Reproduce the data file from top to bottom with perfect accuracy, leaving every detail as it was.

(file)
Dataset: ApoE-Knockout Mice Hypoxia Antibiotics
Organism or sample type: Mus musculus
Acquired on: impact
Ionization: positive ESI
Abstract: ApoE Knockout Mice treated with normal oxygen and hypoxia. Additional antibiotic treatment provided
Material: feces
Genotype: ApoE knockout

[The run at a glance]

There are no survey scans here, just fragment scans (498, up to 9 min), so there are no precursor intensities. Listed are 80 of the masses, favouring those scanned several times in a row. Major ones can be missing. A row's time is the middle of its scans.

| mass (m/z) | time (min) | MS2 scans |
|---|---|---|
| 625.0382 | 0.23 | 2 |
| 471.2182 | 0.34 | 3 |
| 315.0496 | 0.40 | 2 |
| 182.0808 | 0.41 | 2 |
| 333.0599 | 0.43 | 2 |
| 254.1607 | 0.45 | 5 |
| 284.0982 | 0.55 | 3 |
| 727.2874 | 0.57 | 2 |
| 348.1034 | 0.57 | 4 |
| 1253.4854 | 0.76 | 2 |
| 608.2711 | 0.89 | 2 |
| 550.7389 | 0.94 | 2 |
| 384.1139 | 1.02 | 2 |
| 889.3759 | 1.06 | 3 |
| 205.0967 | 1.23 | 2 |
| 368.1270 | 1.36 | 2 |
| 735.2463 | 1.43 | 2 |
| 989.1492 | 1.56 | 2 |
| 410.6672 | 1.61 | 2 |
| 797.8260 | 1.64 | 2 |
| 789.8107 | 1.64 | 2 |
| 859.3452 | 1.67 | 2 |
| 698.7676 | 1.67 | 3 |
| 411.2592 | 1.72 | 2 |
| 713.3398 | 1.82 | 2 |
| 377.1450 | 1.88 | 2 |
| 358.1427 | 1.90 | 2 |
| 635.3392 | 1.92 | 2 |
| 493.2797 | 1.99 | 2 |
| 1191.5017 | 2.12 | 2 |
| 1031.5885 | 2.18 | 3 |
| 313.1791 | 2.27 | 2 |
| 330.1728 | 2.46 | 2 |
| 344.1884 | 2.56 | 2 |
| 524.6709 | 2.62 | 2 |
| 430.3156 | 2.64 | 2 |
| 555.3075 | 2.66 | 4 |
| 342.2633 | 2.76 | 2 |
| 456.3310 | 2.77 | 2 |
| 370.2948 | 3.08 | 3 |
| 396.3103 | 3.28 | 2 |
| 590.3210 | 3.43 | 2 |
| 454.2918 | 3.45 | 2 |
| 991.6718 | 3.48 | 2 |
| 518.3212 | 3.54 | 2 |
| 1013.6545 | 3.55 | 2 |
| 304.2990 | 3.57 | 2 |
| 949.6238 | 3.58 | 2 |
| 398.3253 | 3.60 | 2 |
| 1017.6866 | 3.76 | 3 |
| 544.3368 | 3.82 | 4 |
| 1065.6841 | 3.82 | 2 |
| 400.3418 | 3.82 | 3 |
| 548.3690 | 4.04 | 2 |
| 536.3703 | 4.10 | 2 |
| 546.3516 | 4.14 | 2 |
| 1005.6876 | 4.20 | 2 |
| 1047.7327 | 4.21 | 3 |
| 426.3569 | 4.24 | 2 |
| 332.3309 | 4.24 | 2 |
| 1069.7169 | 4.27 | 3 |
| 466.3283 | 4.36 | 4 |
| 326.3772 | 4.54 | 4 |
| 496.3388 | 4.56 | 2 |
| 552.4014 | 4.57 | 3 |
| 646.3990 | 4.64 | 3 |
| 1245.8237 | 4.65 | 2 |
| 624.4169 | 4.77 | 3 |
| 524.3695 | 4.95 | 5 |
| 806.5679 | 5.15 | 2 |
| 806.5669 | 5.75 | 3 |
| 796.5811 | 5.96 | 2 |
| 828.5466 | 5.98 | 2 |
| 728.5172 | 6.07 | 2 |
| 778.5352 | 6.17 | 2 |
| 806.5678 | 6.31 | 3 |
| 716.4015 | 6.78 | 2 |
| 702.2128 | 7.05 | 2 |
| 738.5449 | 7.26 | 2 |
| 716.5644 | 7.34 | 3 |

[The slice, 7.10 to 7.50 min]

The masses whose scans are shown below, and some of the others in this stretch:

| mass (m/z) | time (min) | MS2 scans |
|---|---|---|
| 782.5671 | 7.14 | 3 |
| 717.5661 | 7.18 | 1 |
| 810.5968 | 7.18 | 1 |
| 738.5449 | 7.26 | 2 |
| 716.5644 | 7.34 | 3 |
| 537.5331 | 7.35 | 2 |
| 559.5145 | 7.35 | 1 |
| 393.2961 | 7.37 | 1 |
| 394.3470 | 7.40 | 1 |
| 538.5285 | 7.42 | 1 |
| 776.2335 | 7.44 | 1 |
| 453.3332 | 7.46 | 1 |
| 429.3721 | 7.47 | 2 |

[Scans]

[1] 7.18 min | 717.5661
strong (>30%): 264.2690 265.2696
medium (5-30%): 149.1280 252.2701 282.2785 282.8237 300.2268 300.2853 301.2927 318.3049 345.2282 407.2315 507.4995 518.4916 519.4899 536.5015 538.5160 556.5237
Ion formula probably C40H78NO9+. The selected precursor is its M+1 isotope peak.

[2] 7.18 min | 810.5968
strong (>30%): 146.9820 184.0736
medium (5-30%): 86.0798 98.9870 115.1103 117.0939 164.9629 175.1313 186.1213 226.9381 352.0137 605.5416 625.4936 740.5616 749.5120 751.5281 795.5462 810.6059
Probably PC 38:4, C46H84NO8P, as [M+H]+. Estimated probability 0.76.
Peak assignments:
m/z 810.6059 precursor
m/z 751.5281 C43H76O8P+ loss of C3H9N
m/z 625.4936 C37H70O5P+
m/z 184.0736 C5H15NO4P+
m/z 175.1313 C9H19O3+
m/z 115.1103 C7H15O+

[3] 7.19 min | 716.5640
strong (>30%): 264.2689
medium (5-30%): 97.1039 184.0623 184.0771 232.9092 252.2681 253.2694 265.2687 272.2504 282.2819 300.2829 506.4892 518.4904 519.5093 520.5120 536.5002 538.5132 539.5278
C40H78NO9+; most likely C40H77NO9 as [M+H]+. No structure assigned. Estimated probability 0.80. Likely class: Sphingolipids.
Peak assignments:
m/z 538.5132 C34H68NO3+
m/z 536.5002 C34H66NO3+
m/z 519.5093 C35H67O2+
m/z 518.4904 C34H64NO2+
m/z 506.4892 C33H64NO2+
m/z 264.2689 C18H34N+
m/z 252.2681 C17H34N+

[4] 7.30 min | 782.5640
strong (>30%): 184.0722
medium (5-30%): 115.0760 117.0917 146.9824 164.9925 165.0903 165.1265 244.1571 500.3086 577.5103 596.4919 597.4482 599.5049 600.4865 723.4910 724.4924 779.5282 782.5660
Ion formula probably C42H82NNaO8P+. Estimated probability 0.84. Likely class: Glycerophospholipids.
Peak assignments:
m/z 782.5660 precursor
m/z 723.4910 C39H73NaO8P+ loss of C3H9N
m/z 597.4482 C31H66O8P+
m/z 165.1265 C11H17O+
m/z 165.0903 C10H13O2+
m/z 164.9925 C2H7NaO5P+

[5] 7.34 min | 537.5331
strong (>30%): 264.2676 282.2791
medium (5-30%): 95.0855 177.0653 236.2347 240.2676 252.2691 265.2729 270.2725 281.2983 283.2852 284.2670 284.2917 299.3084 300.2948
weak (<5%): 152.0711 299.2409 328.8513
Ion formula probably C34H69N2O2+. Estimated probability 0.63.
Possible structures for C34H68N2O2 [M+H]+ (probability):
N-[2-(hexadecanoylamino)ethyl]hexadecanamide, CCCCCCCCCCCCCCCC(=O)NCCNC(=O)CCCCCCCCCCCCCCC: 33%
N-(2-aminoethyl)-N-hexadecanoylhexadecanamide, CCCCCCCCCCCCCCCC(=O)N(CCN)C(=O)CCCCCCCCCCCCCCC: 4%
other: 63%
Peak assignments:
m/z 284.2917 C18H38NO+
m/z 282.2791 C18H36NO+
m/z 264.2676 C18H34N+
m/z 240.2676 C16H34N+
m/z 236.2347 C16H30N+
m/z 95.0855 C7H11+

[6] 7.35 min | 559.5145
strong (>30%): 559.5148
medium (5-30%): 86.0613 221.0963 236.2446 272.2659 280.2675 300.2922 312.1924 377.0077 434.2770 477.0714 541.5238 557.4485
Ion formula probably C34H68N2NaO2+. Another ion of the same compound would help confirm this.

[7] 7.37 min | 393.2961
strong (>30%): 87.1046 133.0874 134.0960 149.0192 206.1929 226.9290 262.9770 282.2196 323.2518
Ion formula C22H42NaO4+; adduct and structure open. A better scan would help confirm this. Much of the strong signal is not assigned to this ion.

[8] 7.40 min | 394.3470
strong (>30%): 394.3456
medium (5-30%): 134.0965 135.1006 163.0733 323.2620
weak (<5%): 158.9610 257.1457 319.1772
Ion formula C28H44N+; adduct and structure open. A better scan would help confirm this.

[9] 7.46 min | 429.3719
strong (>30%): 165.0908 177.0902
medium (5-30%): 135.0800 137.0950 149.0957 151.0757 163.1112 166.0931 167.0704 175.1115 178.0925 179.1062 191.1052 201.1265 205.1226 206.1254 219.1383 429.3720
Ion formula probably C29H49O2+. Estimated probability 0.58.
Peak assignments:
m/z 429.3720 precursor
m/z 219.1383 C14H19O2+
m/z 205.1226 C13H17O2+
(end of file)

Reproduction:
Dataset: ApoE-Knockout Mice Hypoxia Antibiotics
Organism or sample type: Mus musculus
Acquired on: impact
Ionization: positive ESI
Abstract: ApoE Knockout Mice treated with normal oxygen and hypoxia. Additional antibiotic treatment provided
Material: feces
Genotype: ApoE knockout

[The run at a glance]

There are no survey scans here, just fragment scans (498, up to 9 min), so there are no precursor intensities. Listed are 80 of the masses, favouring those scanned several times in a row. Major ones can be missing. A row's time is the middle of its scans.

| mass (m/z) | time (min) | MS2 scans |
|---|---|---|
| 625.0382 | 0.23 | 2 |
| 471.2182 | 0.34 | 3 |
| 315.0496 | 0.40 | 2 |
| 182.0808 | 0.41 | 2 |
| 333.0599 | 0.43 | 2 |
| 254.1607 | 0.45 | 5 |
| 284.0982 | 0.55 | 3 |
| 727.2874 | 0.57 | 2 |
| 348.1034 | 0.57 | 4 |
| 1253.4854 | 0.76 | 2 |
| 608.2711 | 0.89 | 2 |
| 550.7389 | 0.94 | 2 |
| 384.1139 | 1.02 | 2 |
| 889.3759 | 1.06 | 3 |
| 205.0967 | 1.23 | 2 |
| 368.1270 | 1.36 | 2 |
| 735.2463 | 1.43 | 2 |
| 989.1492 | 1.56 | 2 |
| 410.6672 | 1.61 | 2 |
| 797.8260 | 1.64 | 2 |
| 789.8107 | 1.64 | 2 |
| 859.3452 | 1.67 | 2 |
| 698.7676 | 1.67 | 3 |
| 411.2592 | 1.72 | 2 |
| 713.3398 | 1.82 | 2 |
| 377.1450 | 1.88 | 2 |
| 358.1427 | 1.90 | 2 |
| 635.3392 | 1.92 | 2 |
| 493.2797 | 1.99 | 2 |
| 1191.5017 | 2.12 | 2 |
| 1031.5885 | 2.18 | 3 |
| 313.1791 | 2.27 | 2 |
| 330.1728 | 2.46 | 2 |
| 344.1884 | 2.56 | 2 |
| 524.6709 | 2.62 | 2 |
| 430.3156 | 2.64 | 2 |
| 555.3075 | 2.66 | 4 |
| 342.2633 | 2.76 | 2 |
| 456.3310 | 2.77 | 2 |
| 370.2948 | 3.08 | 3 |
| 396.3103 | 3.28 | 2 |
| 590.3210 | 3.43 | 2 |
| 454.2918 | 3.45 | 2 |
| 991.6718 | 3.48 | 2 |
| 518.3212 | 3.54 | 2 |
| 1013.6545 | 3.55 | 2 |
| 304.2990 | 3.57 | 2 |
| 949.6238 | 3.58 | 2 |
| 398.3253 | 3.60 | 2 |
| 1017.6866 | 3.76 | 3 |
| 544.3368 | 3.82 | 4 |
| 1065.6841 | 3.82 | 2 |
| 400.3418 | 3.82 | 3 |
| 548.3690 | 4.04 | 2 |
| 536.3703 | 4.10 | 2 |
| 546.3516 | 4.14 | 2 |
| 1005.6876 | 4.20 | 2 |
| 1047.7327 | 4.21 | 3 |
| 426.3569 | 4.24 | 2 |
| 332.3309 | 4.24 | 2 |
| 1069.7169 | 4.27 | 3 |
| 466.3283 | 4.36 | 4 |
| 326.3772 | 4.54 | 4 |
| 496.3388 | 4.56 | 2 |
| 552.4014 | 4.57 | 3 |
| 646.3990 | 4.64 | 3 |
| 1245.8237 | 4.65 | 2 |
| 624.4169 | 4.77 | 3 |
| 524.3695 | 4.95 | 5 |
| 806.5679 | 5.15 | 2 |
| 806.5669 | 5.75 | 3 |
| 796.5811 | 5.96 | 2 |
| 828.5466 | 5.98 | 2 |
| 728.5172 | 6.07 | 2 |
| 778.5352 | 6.17 | 2 |
| 806.5678 | 6.31 | 3 |
| 716.4015 | 6.78 | 2 |
| 702.2128 | 7.05 | 2 |
| 738.5449 | 7.26 | 2 |
| 716.5644 | 7.34 | 3 |

[The slice, 7.10 to 7.50 min]

The masses whose scans are shown below, and some of the others in this stretch:

| mass (m/z) | time (min) | MS2 scans |
|---|---|---|
| 782.5671 | 7.14 | 3 |
| 717.5661 | 7.18 | 1 |
| 810.5968 | 7.18 | 1 |
| 738.5449 | 7.26 | 2 |
| 716.5644 | 7.34 | 3 |
| 537.5331 | 7.35 | 2 |
| 559.5145 | 7.35 | 1 |
| 393.2961 | 7.37 | 1 |
| 394.3470 | 7.40 | 1 |
| 538.5285 | 7.42 | 1 |
| 776.2335 | 7.44 | 1 |
| 453.3332 | 7.46 | 1 |
| 429.3721 | 7.47 | 2 |

[Scans]

[1] 7.18 min | 717.5661
strong (>30%): 264.2690 265.2696
medium (5-30%): 149.1280 252.2701 282.2785 282.8237 300.2268 300.2853 301.2927 318.3049 345.2282 407.2315 507.4995 518.4916 519.4899 536.5015 538.5160 556.5237
Ion formula probably C40H78NO9+. The selected precursor is its M+1 isotope peak.

[2] 7.18 min | 810.5968
strong (>30%): 146.9820 184.0736
medium (5-30%): 86.0798 98.9870 115.1103 117.0939 164.9629 175.1313 186.1213 226.9381 352.0137 605.5416 625.4936 740.5616 749.5120 751.5281 795.5462 810.6059
Probably PC 38:4, C46H84NO8P, as [M+H]+. Estimated probability 0.76.
Peak assignments:
m/z 810.6059 precursor
m/z 751.5281 C43H76O8P+ loss of C3H9N
m/z 625.4936 C37H70O5P+
m/z 184.0736 C5H15NO4P+
m/z 175.1313 C9H19O3+
m/z 115.1103 C7H15O+

[3] 7.19 min | 716.5640
strong (>30%): 264.2689
medium (5-30%): 97.1039 184.0623 184.0771 232.9092 252.2681 253.2694 265.2687 272.2504 282.2819 300.2829 506.4892 518.4904 519.5093 520.5120 536.5002 538.5132 539.5278
C40H78NO9+; most likely C40H77NO9 as [M+H]+. No structure assigned. Estimated probability 0.80. Likely class: Sphingolipids.
Peak assignments:
m/z 538.5132 C34H68NO3+
m/z 536.5002 C34H66NO3+
m/z 519.5093 C35H67O2+
m/z 518.4904 C34H64NO2+
m/z 506.4892 C33H64NO2+
m/z 264.2689 C18H34N+
m/z 252.2681 C17H34N+

[4] 7.30 min | 782.5640
strong (>30%): 184.0722
medium (5-30%): 115.0760 117.0917 146.9824 164.9925 165.0903 165.1265 244.1571 500.3086 577.5103 596.4919 597.4482 599.5049 600.4865 723.4910 724.4924 779.5282 782.5660
Ion formula probably C42H82NNaO8P+. Estimated probability 0.84. Likely class: Glycerophospholipids.
Peak assignments:
m/z 782.5660 precursor
m/z 723.4910 C39H73NaO8P+ loss of C3H9N
m/z 597.4482 C31H66O8P+
m/z 165.1265 C11H17O+
m/z 165.0903 C10H13O2+
m/z 164.9925 C2H7NaO5P+

[5] 7.34 min | 537.5331
strong (>30%): 264.2676 282.2791
medium (5-30%): 95.0855 177.0653 236.2347 240.2676 252.2691 265.2729 270.2725 281.2983 283.2852 284.2670 284.2917 299.3084 300.2948
weak (<5%): 152.0711 299.2409 328.8513
Ion formula probably C34H69N2O2+. Estimated probability 0.63.
Possible structures for C34H68N2O2 [M+H]+ (probability):
N-[2-(hexadecanoylamino)ethyl]hexadecanamide, CCCCCCCCCCCCCCCC(=O)NCCNC(=O)CCCCCCCCCCCCCCC: 33%
N-(2-aminoethyl)-N-hexadecanoylhexadecanamide, CCCCCCCCCCCCCCCC(=O)N(CCN)C(=O)CCCCCCCCCCCCCCC: 4%
other: 63%
Peak assignments:
m/z 284.2917 C18H38NO+
m/z 282.2791 C18H36NO+
m/z 264.2676 C18H34N+
m/z 240.2676 C16H34N+
m/z 236.2347 C16H30N+
m/z 95.0855 C7H11+

[6] 7.35 min | 559.5145
strong (>30%): 559.5148
medium (5-30%): 86.0613 221.0963 236.2446 272.2659 280.2675 300.2922 312.1924 377.0077 434.2770 477.0714 541.5238 557.4485
Ion formula probably C34H68N2NaO2+. Another ion of the same compound would help confirm this.

[7] 7.37 min | 393.2961
strong (>30%): 87.1046 133.0874 134.0960 149.0192 206.1929 226.9290 262.9770 282.2196 323.2518
Ion formula C22H42NaO4+; adduct and structure open. A better scan would help confirm this. Much of the strong signal is not assigned to this ion.

[8] 7.40 min | 394.3470
strong (>30%): 394.3456
medium (5-30%): 134.0965 135.1006 163.0733 323.2620
weak (<5%): 158.9610 257.1457 319.1772
Ion formula C28H44N+; adduct and structure open. A better scan would help confirm this.

[9] 7.46 min | 429.3719
strong (>30%): 165.0908 177.0902
medium (5-30%): 135.0800 137.0950 149.0957 151.0757 163.1112 166.0931 167.0704 175.1115 178.0925 179.1062 191.1052 201.1265 205.1226 206.1254 219.1383 429.3720
Ion formula probably C29H49O2+. Estimated probability 0.58.
Peak assignments:
m/z 429.3720 precursor
m/z 219.1383 C14H19O2+
m/z 205.1226 C13H17O2+